As it is well known, it is recommended that the system administrator login to the system using a normal user (non-root). When the admin needs to do privileged tasks, sudo can be used to become superuser. Before gaining the requested privileges, the admin will be prompted to enter the SAME password used in the first login.

I was wondering whether it is possible to configure the system to ask the user for a different password when doing sudo. So, the user will have two passwords. The first password will provide access to SSH session. The other password (not the same one) will be used to gain the admin (root) privileges.

Is this possible? I think it will add more security to the system. Do you agree?

BTW, this will be similar to the access control used by Cisco devices. First, the admin login using a password. Then, accessing "enabled" (privileged) mode requires another password (can be different or same password).

2 Answers 2


SSH via a password is less secure than SSH with a DSA/RSA certificate. Create a certificate with a password. Then give the sys admin account a different password.

You will only be able to login via SSH if you have the certificate AND know the password associated with it.

You can then use a different password for running sudo (the user's password).

This gives you a lot more security!

Remember to use pass phrases and not passwords too. The difference being a pass phrase is made up of many words (greater than 20 characters say). The longer the password, the more time it would take to break via dictionary attacks.

To create a certificate:

  • type ssh-keygen at a terminal and follow the instructions (giving a unique filename and enter your pass phrase)
  • then copy the public key onto the server you are administering using ssh-copy-id -i path/to/your/sshkey.pub
  • Now log on to your server and turn off password authentication in /etc/ssh/sshd_config and restart the sshd service
  • Thanks for the info! I know about login using certificates, but suppose I still want to login using passwords.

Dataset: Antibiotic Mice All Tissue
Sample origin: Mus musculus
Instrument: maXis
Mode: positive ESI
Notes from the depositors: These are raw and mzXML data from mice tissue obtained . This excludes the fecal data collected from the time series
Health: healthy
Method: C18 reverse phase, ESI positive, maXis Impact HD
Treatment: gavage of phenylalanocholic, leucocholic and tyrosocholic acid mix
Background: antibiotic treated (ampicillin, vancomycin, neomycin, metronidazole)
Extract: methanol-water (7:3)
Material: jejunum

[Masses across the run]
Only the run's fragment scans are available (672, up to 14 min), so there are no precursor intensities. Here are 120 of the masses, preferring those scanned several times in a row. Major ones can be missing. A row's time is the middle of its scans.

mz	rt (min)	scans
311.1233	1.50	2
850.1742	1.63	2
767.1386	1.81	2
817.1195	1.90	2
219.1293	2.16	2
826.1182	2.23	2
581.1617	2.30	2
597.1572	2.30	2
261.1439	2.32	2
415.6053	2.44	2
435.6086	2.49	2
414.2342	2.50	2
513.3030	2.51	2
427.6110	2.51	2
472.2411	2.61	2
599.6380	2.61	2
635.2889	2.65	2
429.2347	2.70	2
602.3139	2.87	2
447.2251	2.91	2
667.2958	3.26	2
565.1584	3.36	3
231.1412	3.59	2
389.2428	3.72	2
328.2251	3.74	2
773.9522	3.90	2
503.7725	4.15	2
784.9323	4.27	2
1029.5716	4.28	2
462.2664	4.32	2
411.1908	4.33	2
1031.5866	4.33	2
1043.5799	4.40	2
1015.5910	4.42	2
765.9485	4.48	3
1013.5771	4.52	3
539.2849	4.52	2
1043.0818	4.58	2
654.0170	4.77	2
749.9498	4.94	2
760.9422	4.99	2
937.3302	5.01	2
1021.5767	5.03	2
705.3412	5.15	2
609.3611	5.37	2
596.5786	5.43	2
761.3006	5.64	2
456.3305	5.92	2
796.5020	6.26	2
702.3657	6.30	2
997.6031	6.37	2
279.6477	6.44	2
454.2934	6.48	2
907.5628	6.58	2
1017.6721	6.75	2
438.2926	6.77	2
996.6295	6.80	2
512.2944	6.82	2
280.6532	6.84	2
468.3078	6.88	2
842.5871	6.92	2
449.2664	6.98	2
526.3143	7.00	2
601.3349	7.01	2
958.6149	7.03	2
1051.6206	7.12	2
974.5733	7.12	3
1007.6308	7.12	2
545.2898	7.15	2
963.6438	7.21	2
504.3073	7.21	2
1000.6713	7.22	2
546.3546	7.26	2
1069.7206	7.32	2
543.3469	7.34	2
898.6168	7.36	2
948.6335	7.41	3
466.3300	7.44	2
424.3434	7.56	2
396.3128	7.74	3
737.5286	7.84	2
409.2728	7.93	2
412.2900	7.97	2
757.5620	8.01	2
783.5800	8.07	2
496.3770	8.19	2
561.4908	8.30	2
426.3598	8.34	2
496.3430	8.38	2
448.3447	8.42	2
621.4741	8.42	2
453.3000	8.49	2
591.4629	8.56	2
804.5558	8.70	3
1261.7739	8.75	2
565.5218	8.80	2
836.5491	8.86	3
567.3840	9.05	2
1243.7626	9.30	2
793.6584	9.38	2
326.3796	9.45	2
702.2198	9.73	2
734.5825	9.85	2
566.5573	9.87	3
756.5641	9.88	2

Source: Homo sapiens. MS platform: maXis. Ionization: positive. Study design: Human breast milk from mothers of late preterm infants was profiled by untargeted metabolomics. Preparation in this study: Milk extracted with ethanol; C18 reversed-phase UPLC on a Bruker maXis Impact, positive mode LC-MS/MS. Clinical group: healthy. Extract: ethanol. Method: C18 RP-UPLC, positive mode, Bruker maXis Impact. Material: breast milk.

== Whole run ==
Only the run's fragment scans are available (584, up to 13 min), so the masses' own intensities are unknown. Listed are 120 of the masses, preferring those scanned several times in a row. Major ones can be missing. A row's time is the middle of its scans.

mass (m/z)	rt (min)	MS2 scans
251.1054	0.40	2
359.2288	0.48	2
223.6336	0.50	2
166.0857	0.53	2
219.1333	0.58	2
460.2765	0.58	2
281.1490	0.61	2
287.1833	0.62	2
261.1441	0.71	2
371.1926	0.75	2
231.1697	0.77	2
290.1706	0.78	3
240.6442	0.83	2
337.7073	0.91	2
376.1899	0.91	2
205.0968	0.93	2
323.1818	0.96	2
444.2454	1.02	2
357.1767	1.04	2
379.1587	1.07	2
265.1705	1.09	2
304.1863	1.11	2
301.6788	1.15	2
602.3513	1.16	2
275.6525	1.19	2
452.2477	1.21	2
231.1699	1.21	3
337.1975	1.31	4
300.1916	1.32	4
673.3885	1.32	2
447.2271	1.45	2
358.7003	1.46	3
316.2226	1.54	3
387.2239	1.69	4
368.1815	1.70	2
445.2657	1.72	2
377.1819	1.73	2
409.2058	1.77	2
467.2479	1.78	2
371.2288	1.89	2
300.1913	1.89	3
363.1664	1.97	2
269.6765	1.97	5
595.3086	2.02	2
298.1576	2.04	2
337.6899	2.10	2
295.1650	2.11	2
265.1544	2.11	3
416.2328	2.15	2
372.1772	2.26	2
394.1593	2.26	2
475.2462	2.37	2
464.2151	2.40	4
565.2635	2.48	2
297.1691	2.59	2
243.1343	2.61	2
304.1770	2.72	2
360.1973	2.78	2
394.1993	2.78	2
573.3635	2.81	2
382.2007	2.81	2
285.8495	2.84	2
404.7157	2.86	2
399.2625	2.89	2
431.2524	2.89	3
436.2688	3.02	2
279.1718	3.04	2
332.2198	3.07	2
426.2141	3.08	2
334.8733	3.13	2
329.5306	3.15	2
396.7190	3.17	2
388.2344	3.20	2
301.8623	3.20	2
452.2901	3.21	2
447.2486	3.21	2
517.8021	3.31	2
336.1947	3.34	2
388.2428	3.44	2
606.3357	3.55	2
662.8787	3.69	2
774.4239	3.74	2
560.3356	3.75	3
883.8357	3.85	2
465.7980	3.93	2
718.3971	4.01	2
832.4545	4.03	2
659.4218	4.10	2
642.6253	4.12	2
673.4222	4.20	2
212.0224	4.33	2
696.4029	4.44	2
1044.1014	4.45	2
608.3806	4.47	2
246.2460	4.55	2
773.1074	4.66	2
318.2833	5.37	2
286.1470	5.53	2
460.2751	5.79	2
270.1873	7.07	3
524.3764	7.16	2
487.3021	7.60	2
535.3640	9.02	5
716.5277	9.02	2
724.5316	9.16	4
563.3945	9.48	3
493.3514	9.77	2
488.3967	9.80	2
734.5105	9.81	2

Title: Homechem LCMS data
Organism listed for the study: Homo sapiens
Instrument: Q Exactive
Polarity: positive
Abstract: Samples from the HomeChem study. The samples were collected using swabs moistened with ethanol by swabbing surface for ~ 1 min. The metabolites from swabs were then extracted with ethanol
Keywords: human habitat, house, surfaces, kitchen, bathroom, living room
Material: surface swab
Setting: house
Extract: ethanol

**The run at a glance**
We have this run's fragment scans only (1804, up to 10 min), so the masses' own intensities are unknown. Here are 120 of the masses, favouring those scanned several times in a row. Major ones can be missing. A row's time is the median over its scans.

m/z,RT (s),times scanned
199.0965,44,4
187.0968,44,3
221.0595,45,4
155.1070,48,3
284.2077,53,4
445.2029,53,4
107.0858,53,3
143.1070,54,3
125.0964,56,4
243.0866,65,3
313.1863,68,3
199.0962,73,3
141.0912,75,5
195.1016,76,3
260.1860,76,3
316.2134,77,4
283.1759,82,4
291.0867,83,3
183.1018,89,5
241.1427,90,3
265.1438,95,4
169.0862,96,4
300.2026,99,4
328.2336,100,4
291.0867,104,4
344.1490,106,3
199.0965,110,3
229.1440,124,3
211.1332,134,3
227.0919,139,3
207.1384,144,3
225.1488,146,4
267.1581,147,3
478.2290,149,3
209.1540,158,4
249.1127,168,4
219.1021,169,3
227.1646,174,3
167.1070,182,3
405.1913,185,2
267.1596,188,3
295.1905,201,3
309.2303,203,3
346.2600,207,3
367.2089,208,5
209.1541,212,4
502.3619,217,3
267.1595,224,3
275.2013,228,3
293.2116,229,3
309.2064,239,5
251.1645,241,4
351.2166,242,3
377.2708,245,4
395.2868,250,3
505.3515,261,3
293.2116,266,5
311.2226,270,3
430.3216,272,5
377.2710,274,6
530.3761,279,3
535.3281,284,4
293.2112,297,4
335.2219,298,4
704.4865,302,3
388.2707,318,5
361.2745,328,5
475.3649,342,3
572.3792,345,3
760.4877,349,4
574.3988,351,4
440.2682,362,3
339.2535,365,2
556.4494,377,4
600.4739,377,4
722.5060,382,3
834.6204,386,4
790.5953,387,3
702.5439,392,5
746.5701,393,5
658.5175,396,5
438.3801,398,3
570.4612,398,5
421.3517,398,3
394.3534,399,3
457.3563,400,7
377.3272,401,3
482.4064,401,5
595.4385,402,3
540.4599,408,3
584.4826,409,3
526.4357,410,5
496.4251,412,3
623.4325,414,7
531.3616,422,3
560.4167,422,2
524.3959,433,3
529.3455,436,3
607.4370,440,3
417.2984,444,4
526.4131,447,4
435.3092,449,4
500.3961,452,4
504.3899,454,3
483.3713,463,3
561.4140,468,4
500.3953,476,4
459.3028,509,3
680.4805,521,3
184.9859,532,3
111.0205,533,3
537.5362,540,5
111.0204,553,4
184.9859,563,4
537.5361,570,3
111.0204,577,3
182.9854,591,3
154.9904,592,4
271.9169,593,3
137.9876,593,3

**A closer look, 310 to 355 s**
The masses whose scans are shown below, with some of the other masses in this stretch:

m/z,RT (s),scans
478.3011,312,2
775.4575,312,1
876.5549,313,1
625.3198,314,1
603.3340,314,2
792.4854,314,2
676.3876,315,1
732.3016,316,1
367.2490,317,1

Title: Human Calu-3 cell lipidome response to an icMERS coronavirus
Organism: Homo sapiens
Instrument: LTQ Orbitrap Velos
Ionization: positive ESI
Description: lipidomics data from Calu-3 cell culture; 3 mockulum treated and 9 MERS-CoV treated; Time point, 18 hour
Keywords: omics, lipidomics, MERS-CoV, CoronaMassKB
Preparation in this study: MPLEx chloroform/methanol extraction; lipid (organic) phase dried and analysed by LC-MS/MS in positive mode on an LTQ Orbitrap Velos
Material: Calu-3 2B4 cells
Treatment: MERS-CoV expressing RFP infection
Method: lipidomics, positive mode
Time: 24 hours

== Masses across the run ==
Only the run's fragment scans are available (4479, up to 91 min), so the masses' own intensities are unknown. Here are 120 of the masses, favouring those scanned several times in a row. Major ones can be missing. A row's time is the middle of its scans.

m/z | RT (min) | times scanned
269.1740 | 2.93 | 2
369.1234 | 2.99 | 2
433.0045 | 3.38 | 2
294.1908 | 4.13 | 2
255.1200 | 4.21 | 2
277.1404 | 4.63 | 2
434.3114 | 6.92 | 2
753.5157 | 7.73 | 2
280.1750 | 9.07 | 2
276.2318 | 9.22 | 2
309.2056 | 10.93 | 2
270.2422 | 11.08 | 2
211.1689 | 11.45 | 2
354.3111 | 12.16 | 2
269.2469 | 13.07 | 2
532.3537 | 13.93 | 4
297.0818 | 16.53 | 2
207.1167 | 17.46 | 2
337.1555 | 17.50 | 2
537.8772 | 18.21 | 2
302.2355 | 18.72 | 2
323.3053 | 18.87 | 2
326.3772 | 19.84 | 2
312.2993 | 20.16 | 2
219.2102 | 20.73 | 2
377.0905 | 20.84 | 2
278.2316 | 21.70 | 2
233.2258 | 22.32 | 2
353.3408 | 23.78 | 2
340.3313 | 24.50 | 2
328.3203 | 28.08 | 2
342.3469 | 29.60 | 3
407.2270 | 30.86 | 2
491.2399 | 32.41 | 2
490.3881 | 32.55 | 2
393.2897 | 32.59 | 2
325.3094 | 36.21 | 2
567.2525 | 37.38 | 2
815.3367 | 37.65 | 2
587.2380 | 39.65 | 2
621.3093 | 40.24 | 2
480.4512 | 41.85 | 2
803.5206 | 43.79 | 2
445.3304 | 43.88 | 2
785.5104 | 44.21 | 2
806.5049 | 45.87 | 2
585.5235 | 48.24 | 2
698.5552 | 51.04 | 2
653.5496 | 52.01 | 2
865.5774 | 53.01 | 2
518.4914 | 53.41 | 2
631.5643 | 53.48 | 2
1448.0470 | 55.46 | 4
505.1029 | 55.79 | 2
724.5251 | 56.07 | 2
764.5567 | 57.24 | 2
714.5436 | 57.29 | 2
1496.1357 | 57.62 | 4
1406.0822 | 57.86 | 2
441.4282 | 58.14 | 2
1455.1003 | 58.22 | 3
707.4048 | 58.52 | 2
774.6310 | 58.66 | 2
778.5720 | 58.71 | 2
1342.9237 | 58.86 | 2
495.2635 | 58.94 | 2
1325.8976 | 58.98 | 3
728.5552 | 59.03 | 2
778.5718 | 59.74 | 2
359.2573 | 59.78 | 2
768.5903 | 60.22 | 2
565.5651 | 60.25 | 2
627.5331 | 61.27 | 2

– Khaled
    Nov 28, 2010 at 14:11
  • Actually shorter random passwords should be preferred to longer pass phrases (check out manpages.ubuntu.com/manpages/maverick/man1/apg.1.html for a password generation tool). Otherwise good answer, nothing to add.
    – hudolejev
    Nov 28, 2010 at 14:12
  • Using certificates login is a good way to secure SSH server. However, I think it will be harder to login when you have many servers and you may login from different machines. For example, I need to login from my administration PC in addition to login from several other servers.
    – Khaled
    Nov 28, 2010 at 14:23
  • Why should shorter passwords be preferred? Sequential password files (like the ones you can generate w. Crunch) would take less time to crack a shorter password. Random passwords only avoid dictionary attacks. I'm not strictly recommending this, but if having many servers is a reason you are not going to use certificates, then just use the same certificate for many machines! Copy the public key using ssh-copy-id. If you had a list of servers in a file, it would be a one-liner from bash to install them! Or you could use a certificate for groups of machines which have the same security level.
    – tommed
    Nov 29, 2010 at 12:42
  • Just because of dictionary attacks. For a proper passwords, say, longer than 8 characters, brute-force attacks are not sensible anyway (here I mean all letters-numbers-special-chars, dictionary size 60..70). Thus, longer passwords only mean a greater chance to make a typo, and decreasing the crack time from thousand to hundred years is not the most desired goal I guess. Of course I agree that proper pass phrase will work too, but this is sooo offtopic (:
    – hudolejev
    Nov 30, 2010 at 16:44

You might want to look towards using su root instead of sudo, but I strongly recommend to follow the answer tommed has provided.

  • Is this really your answer?
    – Magpie
    Jan 14, 2013 at 20:53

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